Have you ever noticed how many lists there are during this time of year? My family and I send out lists of things we’d be excited to receive as Christmas gifts from each other, music channels have “list shows” for the top songs of the year (click here to watch any/all of VH1’s Top 40 videos of the year), even Santa keeps lists of the “naughty” and the “nice” kids around the world.
We are list crazy in America, especially–it seems–at the end of a calendar year.
Apparently information isn’t interesting to us unless it can be organized in some sort of a list, preferably after first be filtered through a ranking system–starting with a large number (at least 10, but 20 or 40 is even better) and moving down to the #1 (random thing) of the year. And it seems we’re not only interested in the top/best things of the year, but also the lowest/worst things. A few examples…my sister brought the year-end issue of People magazine to my parent’s house over Christmas (the issue is dated January 7, 2008; explain to me how that works since I was reading it in December of 2007…was I time traveling while reading it?). Anyway, in big letters across the top of the cover of the “Special Double Issue” reads “BEST (AND WORST!) OF 2007,” and inside the magazine are all sorts of lists of the best (and worst) dresses, couples, stars, etc. of the year (according to the writers of People). Yesterday on msn.com one of the featured stories highlighted the Top 10 “Best housing markets” (listing the cities where home prices increased the most during the 3rd quarter compared with the same period in 2006) as well the Top 10 “Worst housing markets”).
I enjoy getting things I actually like/want for Christmas; I love music and culture, so I watch the video countdown shows on not just VH1, but also MTV, CMT and BET; and I do my best to stay on Santa’s “nice” list (I got some cash in my stocking this year, so the big jolly guy must still like me!). The lists of best/worst housing markets was somewhat interesting to me and I shamefully like reading People magazine, but there were a few other lists I ran across today that I didn’t expect to see. Like Foxsports.com’s “most hateable people, teams” of 2007“; babycenter.com’s Top 10 baby names of 2007 (girl’s and boy’s names); and–also from babycenter–the Top baby names through history, where you can find the Top 100 baby names for each year going back to 1996, the Top 40 baby names for each decade (1930s through 1990s), and the Top 10 baby names for each decade (1880s through 1920s). This is really incredible data. I never knew that my name (Andrew) was the 19th most popular boy’s name in the decade I was born (1980s), or that Margret was the #9 girl’s name in the 1940s (but #4 in the 1880s) and Mildred was the #7 girl’s name in the 1910s.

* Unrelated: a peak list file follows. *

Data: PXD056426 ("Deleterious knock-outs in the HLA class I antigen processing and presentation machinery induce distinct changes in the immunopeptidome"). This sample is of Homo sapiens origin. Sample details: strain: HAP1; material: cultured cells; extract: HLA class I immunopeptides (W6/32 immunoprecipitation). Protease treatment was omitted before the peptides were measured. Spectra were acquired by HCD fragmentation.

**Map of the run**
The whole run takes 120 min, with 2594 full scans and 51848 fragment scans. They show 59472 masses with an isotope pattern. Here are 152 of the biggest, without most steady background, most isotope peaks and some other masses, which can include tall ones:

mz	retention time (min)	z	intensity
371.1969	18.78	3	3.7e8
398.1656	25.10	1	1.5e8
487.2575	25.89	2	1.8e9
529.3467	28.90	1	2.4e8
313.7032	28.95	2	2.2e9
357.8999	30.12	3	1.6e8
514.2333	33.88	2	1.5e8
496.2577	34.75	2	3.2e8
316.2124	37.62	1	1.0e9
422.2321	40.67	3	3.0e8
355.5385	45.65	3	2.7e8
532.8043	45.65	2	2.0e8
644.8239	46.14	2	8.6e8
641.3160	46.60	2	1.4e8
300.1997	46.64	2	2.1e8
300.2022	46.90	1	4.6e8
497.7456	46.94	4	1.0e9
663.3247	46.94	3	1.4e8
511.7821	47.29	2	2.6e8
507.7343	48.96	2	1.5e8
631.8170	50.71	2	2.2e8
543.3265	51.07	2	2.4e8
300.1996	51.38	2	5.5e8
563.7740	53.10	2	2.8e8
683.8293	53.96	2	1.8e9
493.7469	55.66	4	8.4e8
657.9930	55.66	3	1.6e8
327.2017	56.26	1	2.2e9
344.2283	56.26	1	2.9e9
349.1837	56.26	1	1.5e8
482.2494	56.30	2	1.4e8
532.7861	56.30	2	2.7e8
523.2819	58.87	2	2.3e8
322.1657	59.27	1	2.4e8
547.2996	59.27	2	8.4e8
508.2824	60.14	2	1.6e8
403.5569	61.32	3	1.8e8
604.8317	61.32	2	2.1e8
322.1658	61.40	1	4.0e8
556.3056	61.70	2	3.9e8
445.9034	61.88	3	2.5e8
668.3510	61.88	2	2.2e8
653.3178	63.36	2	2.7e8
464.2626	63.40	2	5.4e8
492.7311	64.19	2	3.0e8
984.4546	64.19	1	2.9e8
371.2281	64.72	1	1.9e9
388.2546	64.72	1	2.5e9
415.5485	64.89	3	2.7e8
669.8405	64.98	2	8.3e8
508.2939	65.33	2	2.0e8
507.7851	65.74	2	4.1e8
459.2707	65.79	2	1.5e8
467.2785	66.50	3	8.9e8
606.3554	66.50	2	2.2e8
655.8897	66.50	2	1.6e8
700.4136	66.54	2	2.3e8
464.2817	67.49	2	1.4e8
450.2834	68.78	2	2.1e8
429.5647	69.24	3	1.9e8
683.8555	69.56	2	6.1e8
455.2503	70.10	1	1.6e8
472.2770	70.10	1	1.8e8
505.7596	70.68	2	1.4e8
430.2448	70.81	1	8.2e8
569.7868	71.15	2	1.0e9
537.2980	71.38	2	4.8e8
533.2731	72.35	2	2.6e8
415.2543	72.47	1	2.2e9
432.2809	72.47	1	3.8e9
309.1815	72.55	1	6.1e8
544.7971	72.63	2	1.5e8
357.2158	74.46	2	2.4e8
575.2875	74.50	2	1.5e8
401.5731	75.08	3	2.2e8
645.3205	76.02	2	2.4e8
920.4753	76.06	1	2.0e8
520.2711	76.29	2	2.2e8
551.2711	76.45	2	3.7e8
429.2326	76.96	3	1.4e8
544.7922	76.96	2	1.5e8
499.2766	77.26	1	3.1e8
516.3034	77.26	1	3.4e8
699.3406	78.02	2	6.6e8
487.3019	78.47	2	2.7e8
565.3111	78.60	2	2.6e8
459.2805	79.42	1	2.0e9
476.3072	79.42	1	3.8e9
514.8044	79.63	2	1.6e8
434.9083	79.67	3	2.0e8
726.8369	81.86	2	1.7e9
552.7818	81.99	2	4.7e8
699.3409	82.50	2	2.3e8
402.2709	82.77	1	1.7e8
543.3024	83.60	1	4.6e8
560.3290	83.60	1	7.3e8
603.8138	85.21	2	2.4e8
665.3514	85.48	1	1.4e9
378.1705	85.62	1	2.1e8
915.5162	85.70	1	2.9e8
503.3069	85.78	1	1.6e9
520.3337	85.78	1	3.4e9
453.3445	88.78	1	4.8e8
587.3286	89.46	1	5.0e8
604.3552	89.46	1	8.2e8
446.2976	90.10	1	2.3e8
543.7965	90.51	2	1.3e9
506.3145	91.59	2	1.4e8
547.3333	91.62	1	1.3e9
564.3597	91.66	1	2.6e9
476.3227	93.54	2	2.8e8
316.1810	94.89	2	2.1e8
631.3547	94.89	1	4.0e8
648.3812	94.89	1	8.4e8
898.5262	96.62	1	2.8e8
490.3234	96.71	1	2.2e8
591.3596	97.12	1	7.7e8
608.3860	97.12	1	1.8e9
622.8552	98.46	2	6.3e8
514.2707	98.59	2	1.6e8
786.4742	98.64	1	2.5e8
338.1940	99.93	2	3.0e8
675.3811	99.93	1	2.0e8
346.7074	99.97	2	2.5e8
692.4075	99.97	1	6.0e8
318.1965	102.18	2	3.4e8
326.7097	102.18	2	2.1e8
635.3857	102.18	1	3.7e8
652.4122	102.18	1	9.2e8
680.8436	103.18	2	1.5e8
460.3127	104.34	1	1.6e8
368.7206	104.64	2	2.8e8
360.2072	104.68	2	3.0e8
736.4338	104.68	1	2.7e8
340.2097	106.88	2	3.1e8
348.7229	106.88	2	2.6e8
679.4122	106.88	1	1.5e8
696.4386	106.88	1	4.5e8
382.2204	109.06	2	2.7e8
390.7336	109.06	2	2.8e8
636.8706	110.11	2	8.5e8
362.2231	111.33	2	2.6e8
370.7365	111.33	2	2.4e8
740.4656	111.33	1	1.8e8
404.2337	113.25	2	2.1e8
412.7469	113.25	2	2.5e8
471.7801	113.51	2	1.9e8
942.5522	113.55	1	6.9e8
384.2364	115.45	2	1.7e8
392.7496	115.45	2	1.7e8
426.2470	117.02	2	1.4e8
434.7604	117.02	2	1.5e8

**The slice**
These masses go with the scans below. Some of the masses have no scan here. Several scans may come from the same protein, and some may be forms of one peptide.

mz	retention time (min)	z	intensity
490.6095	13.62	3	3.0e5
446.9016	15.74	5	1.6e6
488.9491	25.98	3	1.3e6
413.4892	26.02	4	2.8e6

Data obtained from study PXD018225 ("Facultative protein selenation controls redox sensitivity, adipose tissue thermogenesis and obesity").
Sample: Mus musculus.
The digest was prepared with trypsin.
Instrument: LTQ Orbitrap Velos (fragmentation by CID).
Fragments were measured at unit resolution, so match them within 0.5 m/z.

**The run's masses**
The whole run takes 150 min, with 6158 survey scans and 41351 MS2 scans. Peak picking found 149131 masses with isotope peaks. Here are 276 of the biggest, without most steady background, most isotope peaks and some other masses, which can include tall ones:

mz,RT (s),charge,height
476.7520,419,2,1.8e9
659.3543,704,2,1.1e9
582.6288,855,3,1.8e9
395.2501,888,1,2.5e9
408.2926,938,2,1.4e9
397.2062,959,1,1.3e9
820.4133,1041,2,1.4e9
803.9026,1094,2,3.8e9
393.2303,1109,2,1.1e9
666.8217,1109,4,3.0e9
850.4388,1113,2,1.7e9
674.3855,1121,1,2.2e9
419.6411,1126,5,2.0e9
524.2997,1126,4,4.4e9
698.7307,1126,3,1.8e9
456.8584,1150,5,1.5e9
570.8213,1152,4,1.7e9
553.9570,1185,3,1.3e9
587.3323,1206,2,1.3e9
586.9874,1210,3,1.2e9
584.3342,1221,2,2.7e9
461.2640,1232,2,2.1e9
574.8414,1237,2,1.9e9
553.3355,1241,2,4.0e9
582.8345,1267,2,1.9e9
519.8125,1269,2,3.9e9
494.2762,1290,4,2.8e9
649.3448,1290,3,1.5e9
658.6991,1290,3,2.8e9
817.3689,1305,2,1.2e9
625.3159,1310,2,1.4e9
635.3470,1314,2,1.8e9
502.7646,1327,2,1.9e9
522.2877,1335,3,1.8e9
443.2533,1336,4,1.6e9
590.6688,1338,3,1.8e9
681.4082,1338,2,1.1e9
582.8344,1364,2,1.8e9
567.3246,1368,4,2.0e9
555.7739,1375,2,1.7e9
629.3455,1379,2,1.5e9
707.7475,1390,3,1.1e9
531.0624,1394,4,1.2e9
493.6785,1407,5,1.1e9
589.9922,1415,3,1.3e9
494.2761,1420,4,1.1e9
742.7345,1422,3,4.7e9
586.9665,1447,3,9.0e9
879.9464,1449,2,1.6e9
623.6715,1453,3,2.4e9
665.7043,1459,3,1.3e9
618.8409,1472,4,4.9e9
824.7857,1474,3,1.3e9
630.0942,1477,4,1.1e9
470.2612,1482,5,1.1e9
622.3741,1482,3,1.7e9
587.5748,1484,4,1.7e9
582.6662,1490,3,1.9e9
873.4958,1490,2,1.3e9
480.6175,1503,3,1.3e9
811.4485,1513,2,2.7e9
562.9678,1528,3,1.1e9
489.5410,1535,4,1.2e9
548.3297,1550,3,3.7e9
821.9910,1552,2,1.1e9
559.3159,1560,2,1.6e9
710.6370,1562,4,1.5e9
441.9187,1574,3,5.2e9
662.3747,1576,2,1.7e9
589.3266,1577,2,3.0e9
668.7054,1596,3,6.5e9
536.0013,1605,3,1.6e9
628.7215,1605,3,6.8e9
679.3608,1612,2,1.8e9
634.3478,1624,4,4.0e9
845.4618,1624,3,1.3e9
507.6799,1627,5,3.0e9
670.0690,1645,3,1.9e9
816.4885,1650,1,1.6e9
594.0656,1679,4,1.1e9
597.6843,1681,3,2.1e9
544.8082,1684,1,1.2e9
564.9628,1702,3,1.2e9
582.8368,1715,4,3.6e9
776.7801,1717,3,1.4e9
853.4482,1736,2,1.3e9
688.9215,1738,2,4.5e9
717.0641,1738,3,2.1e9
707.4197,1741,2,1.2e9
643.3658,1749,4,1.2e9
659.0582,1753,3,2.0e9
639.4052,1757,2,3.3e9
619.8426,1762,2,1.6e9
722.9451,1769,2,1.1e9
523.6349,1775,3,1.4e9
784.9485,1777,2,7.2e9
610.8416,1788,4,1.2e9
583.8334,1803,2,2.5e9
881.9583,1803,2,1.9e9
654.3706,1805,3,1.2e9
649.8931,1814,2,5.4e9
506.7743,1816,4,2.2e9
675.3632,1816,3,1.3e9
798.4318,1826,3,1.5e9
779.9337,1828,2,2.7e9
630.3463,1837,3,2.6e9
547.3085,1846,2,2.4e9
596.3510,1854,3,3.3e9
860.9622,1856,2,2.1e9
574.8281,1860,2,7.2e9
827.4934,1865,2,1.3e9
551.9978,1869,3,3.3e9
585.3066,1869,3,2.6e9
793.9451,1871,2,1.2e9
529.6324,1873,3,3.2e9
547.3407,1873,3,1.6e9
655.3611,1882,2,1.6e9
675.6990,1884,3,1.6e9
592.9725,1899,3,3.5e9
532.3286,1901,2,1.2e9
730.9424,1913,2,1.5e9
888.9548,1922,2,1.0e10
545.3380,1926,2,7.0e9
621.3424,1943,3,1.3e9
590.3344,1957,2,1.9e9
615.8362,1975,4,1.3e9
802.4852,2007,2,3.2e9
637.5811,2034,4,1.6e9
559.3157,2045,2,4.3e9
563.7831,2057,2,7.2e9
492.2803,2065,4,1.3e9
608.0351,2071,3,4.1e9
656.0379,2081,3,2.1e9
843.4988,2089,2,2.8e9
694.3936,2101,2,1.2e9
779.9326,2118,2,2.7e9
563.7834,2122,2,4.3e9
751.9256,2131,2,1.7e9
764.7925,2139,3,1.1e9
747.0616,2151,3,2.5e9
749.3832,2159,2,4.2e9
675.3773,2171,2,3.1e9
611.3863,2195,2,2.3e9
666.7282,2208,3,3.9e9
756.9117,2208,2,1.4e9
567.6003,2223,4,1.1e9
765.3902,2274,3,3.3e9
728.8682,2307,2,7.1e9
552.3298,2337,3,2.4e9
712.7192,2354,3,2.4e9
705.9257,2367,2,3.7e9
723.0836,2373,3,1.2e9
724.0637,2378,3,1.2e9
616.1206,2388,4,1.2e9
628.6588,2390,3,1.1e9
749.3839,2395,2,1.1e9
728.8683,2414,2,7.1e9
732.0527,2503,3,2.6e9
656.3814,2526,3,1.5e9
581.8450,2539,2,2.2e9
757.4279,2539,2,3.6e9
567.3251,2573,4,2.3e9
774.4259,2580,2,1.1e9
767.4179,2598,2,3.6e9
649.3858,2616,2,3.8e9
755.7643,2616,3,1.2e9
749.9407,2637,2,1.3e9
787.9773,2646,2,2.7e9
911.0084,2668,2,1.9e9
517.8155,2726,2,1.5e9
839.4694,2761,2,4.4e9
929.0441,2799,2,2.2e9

Perhaps even more interesting than finding humorous grandma names that were common one hundred years ago is looking at trends of popular names today that can be linked to popular culture (whether it be through character names on TV shows and movies, or even the names celebrities give their children). For instance, on NBC’s wildly popular show Friends, Rachel (and Ross) had a baby girl on the last episode of Season 8 and they named her Emma. The year before that episode aired (2001), Emma was only the 29th most popular girl’s name, but in 2002 it moved up to #11 . Friends was America’s most popular show until its last season (Season 10) in 2004. Baby Emma was a consistent character on the show and, as a result, Emma was the second most popular girls name in 2003 and the most popular for three straight years (2004, 2005 and 2006). It was finally de-throned this year, but it is still the third most popular girl’s name (and the final episode of Friends aired almost four years ago).
We’re now seeing a similar trend in baby naming thanks to the popularity of ABC’s Grey’s Anatomy and the star of its spinoff show Private Practice, Dr. Addison Montgomery (played by Kate Walsh). The name Addison wasn’t even on the Top 100 girl’s name list of 2005 (the year Grey’s Anatomy came out), but as the show quickly became more popular, so did the name. Addison was the 26th most popular girl’s name in 2006 and this year (the same year Private Practice premiered) it cracked the Top 10, coming in at #6.
Do you think we watch too much TV in America? Maybe, but I love shows like Friends and Grey’s Anatomy, and–although I can’t say whether they would influence the decision of naming my own child (thankfully I’m no where close to facing this decision)–I don’t plan to stop watching them anytime soon (and I don’t think it’s such a terrible thing that 15 years from now, there are going to be a lot of college girls telling the story that they were named after a baby on their parent’s favorite TV show).
I’m sure there are plenty of other fascinating lists that I have yet to learn about, not to mention other trends between the popularity of baby names and the world of popular culture, but I’m going to let you discover them on your own. Let me know if you find anything interesting.